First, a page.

We are all familiar with the 5 stages of grief- denial, anger, bargaining, depression, and acceptance. We also know that everyone grieves differently and some people skip entire stages. Everyone is different.
Keeping that in mind, I’m rapidly approaching the 6 month mark of working from home. I am so blessed and grateful that this was available to me. However, it’s not something I ever wished for. And, to be completely honest, when I was first asked if I thought I could be productive working from home I wasn’t 100% sure I could be. But I knew the right answer was yes, so that’s what I said. And thankfully it turns out that I was right! But that doesn’t mean it’s been all rainbows and unicorns. So, here is my take on the 5 stages of working from home:
#1 Denial. If you would have asked me 9 months ago if it was even possible for me to do my job from home I would have said no. I need to access my file room and other departments. I need to have my PC and my 2 monitors and the rest of my cube set up.
#2 Shock. One Friday afternoon I loaded up my PC, some binders and a few other things and took them home. I felt numb walking out of the building. I felt fear setting up my new work station in my back room. I felt fear logging into the remote access software for the first 2 weeks. I just couldn’t believe this was really happening.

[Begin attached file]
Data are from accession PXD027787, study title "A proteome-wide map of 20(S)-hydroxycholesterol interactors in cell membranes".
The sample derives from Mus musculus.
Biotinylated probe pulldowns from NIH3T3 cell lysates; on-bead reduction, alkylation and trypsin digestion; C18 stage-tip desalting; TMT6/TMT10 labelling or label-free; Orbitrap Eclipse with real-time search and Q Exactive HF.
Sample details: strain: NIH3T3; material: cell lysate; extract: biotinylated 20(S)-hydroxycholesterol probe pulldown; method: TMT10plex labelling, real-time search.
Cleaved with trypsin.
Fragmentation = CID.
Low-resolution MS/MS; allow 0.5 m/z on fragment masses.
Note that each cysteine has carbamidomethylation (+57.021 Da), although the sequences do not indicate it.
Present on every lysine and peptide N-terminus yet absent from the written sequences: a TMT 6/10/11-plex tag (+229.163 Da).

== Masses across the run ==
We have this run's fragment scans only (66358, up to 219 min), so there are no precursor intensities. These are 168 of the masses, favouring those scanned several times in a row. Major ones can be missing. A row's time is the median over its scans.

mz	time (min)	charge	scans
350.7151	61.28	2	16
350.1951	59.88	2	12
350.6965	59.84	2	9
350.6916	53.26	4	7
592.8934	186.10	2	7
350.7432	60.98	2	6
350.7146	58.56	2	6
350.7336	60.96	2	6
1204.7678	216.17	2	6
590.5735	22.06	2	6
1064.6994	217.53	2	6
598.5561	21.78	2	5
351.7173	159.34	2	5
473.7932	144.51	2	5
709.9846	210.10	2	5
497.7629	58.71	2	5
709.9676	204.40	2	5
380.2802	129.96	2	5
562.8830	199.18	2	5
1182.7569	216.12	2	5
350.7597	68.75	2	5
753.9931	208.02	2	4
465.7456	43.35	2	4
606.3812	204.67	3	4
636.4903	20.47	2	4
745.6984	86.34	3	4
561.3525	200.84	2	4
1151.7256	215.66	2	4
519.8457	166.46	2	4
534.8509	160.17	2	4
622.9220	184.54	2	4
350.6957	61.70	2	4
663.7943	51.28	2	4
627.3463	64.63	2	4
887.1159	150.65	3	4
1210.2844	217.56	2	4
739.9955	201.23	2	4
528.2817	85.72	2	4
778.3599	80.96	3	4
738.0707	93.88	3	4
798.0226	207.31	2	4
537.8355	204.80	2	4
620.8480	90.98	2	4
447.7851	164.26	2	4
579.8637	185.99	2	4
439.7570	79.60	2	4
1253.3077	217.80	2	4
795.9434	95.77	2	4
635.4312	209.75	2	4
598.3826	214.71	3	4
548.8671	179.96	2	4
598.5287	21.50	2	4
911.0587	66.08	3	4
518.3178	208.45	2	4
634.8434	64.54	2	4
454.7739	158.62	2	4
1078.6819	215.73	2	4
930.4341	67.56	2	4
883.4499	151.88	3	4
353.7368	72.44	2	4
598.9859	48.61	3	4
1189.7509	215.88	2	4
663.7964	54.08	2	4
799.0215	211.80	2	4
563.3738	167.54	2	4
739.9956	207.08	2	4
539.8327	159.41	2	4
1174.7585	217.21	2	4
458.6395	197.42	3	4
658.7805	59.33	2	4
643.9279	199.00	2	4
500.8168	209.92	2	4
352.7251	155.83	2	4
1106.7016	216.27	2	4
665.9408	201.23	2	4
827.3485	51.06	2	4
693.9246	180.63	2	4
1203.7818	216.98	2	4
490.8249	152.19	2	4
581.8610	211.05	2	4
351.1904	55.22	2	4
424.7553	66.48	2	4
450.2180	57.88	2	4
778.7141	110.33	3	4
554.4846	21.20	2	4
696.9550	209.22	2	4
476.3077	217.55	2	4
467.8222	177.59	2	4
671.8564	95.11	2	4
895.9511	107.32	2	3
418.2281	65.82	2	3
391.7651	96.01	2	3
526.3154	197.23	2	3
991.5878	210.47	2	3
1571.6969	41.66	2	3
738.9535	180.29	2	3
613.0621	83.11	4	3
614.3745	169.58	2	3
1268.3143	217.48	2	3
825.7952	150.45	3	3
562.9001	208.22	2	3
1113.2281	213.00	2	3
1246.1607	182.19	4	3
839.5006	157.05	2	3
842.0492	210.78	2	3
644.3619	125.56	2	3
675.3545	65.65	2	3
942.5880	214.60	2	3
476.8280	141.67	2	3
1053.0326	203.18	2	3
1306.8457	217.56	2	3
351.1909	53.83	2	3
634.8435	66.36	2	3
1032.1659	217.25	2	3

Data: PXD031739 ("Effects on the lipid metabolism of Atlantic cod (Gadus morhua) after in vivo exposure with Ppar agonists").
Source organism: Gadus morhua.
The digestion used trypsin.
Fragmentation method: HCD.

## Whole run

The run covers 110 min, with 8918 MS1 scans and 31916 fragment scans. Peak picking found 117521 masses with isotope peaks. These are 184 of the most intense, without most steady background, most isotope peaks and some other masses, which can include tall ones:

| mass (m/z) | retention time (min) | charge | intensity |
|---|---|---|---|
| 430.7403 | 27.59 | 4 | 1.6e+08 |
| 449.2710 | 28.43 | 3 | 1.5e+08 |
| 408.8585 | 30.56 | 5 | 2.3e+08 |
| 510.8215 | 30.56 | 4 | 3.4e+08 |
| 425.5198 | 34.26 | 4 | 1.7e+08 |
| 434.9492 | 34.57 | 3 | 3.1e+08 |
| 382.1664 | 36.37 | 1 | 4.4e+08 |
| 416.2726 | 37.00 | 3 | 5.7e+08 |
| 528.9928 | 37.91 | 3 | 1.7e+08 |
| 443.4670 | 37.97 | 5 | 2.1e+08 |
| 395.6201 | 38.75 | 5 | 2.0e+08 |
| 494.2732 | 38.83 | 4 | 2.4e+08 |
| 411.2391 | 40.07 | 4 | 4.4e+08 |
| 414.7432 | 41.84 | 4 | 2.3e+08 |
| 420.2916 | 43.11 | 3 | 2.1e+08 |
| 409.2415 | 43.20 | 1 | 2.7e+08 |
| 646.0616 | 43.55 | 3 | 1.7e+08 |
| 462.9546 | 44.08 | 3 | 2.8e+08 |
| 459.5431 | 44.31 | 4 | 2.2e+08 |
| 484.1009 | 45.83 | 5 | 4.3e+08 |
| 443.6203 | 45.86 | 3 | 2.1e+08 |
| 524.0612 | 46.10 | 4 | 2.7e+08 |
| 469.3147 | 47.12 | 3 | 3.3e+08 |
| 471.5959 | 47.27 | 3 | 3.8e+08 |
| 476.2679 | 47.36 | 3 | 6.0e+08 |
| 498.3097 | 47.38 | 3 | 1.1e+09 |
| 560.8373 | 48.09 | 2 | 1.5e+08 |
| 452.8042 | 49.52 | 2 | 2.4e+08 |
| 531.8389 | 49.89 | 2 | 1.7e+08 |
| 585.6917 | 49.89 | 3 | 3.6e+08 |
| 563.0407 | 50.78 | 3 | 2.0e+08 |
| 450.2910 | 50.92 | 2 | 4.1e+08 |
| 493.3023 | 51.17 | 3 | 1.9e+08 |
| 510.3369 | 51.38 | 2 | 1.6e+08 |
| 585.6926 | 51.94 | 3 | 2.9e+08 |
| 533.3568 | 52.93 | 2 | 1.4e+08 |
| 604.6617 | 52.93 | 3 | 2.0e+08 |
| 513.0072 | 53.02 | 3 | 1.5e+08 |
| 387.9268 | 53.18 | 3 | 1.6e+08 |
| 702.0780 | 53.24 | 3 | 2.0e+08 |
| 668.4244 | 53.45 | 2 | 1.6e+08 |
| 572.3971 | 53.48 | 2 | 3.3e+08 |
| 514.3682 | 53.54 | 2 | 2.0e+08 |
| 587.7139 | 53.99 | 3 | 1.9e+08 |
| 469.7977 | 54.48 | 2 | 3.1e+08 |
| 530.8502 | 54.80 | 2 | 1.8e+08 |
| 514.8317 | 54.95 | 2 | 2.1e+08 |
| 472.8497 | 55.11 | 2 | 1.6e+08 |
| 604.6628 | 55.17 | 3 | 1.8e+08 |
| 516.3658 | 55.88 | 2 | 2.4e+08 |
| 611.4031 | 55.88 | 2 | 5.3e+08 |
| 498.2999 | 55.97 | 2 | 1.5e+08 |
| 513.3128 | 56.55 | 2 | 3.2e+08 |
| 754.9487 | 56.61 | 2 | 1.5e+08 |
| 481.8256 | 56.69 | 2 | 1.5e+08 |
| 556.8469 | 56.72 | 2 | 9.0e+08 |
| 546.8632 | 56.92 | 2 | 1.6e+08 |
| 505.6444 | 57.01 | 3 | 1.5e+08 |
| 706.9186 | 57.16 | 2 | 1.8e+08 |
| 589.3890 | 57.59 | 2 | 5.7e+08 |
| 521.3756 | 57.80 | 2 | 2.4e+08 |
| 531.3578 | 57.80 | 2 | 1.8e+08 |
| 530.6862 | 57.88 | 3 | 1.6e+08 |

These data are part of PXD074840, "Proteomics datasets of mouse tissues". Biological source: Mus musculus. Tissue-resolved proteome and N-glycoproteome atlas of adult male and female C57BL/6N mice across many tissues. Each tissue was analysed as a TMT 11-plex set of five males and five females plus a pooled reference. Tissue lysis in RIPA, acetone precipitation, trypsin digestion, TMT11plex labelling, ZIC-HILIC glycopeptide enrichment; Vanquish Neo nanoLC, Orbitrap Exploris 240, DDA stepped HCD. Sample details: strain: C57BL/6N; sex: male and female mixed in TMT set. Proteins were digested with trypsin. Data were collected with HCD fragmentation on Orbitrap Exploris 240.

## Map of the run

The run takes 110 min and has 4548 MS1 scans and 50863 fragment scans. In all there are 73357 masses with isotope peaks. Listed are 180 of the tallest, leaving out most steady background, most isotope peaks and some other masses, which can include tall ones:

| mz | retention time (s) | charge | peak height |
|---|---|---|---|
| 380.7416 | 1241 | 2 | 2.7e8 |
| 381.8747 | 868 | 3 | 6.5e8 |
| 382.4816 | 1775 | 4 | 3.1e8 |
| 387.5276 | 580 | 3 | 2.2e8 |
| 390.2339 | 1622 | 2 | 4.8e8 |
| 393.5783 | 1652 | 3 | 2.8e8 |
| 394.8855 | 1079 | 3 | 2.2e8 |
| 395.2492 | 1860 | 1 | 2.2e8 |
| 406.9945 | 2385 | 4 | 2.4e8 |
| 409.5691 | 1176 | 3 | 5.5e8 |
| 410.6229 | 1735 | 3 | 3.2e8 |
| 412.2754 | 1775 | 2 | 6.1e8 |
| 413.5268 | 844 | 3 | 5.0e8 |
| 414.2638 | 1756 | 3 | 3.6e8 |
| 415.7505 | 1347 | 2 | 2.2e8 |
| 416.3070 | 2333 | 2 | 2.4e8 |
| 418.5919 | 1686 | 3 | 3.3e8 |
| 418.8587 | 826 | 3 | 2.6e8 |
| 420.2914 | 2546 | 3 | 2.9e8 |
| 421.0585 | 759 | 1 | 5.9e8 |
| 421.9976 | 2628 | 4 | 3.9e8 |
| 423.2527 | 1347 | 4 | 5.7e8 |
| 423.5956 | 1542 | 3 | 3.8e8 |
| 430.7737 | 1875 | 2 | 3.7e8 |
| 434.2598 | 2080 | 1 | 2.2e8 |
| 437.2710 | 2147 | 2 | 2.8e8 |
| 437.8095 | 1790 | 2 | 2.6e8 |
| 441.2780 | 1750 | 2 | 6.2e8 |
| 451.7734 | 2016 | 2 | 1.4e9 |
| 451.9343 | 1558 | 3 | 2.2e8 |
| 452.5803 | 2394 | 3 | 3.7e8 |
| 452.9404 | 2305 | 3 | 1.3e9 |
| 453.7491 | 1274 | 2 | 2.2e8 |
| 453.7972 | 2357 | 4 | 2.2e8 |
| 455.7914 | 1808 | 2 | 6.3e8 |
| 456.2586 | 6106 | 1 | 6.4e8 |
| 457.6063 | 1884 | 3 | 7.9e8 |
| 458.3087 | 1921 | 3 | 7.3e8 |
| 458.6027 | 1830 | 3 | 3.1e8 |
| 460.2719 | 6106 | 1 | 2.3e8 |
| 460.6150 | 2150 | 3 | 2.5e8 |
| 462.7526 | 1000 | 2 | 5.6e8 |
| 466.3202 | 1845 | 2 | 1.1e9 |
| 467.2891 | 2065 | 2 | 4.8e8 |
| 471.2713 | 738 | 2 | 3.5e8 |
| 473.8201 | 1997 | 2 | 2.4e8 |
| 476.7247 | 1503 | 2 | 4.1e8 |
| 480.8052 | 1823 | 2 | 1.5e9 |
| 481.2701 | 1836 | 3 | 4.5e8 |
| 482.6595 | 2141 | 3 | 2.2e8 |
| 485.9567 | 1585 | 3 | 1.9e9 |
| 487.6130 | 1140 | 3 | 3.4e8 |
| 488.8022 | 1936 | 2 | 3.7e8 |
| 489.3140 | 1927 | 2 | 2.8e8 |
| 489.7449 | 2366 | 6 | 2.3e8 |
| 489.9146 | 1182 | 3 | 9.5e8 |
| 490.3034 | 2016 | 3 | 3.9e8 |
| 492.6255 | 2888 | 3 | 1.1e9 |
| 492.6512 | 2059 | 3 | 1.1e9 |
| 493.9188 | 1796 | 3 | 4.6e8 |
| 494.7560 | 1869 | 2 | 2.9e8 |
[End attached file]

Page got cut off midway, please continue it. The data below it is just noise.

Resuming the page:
#3 Anger. Things that I could do in 5 minutes now take me 2 hours. I’m playing phone tag with people who used to sit 10 feet from me. I’m left out of meetings and announcements (not intentionally, but it happens). I miss out on the frequent parade of treats being brought in. I don’t know the answers to questions on new products because I’ve not had a chance to see them being produced. Things are misconstrued in emails and require twice as long to resolve because of misunderstandings. There are times I want to chuck my phone against a wall, but then I realize it’s MY phone and that wouldn’t hurt anyone but me.
#4 Acceptance. I can sleep in 45 later now! I don’t have to do my hair or put on makeup! I can work in my PJs (for the record I don’t)! I don’t have to deal with office gossip or drama. I can have lunch with my husband more often. No commute! Maybe this isn’t so bad after all!
#5 Depression. This, unfortunately, is where I am now. I’m losing language skills and forgetting words I’ve known for decades. I’m getting more and more paranoid when I DO leave the house. My concentration levels are falling and I’m getting more easily irritated with really small things that wouldn’t have bothered me even 2 months ago. My sleep patterns are all messed up. My diet is looking more and more like that of a 3 year old. I’m addicted to YouTube videos of a cockatoo! I don’t floss (I usually did that in my car). I’m getting through with the help of my doctor, but some days I really just hate everything and everyone (pity my poor husband) and just want to sleep for 20 hours a day. It’s a lot different than I ever expected, and while again, I know I am very fortunate that I’ve been able to keep working, some days it’s hard to remember that.
Now, this is of course just my experience- yours may vary. But before you say “Oh wow, I wish I could work from home” really think about what that means in terms of human interaction, ease of access to information, and your family/ housemates. There is a lot more upside to going to the office than I ever could have imagined 6 months ago!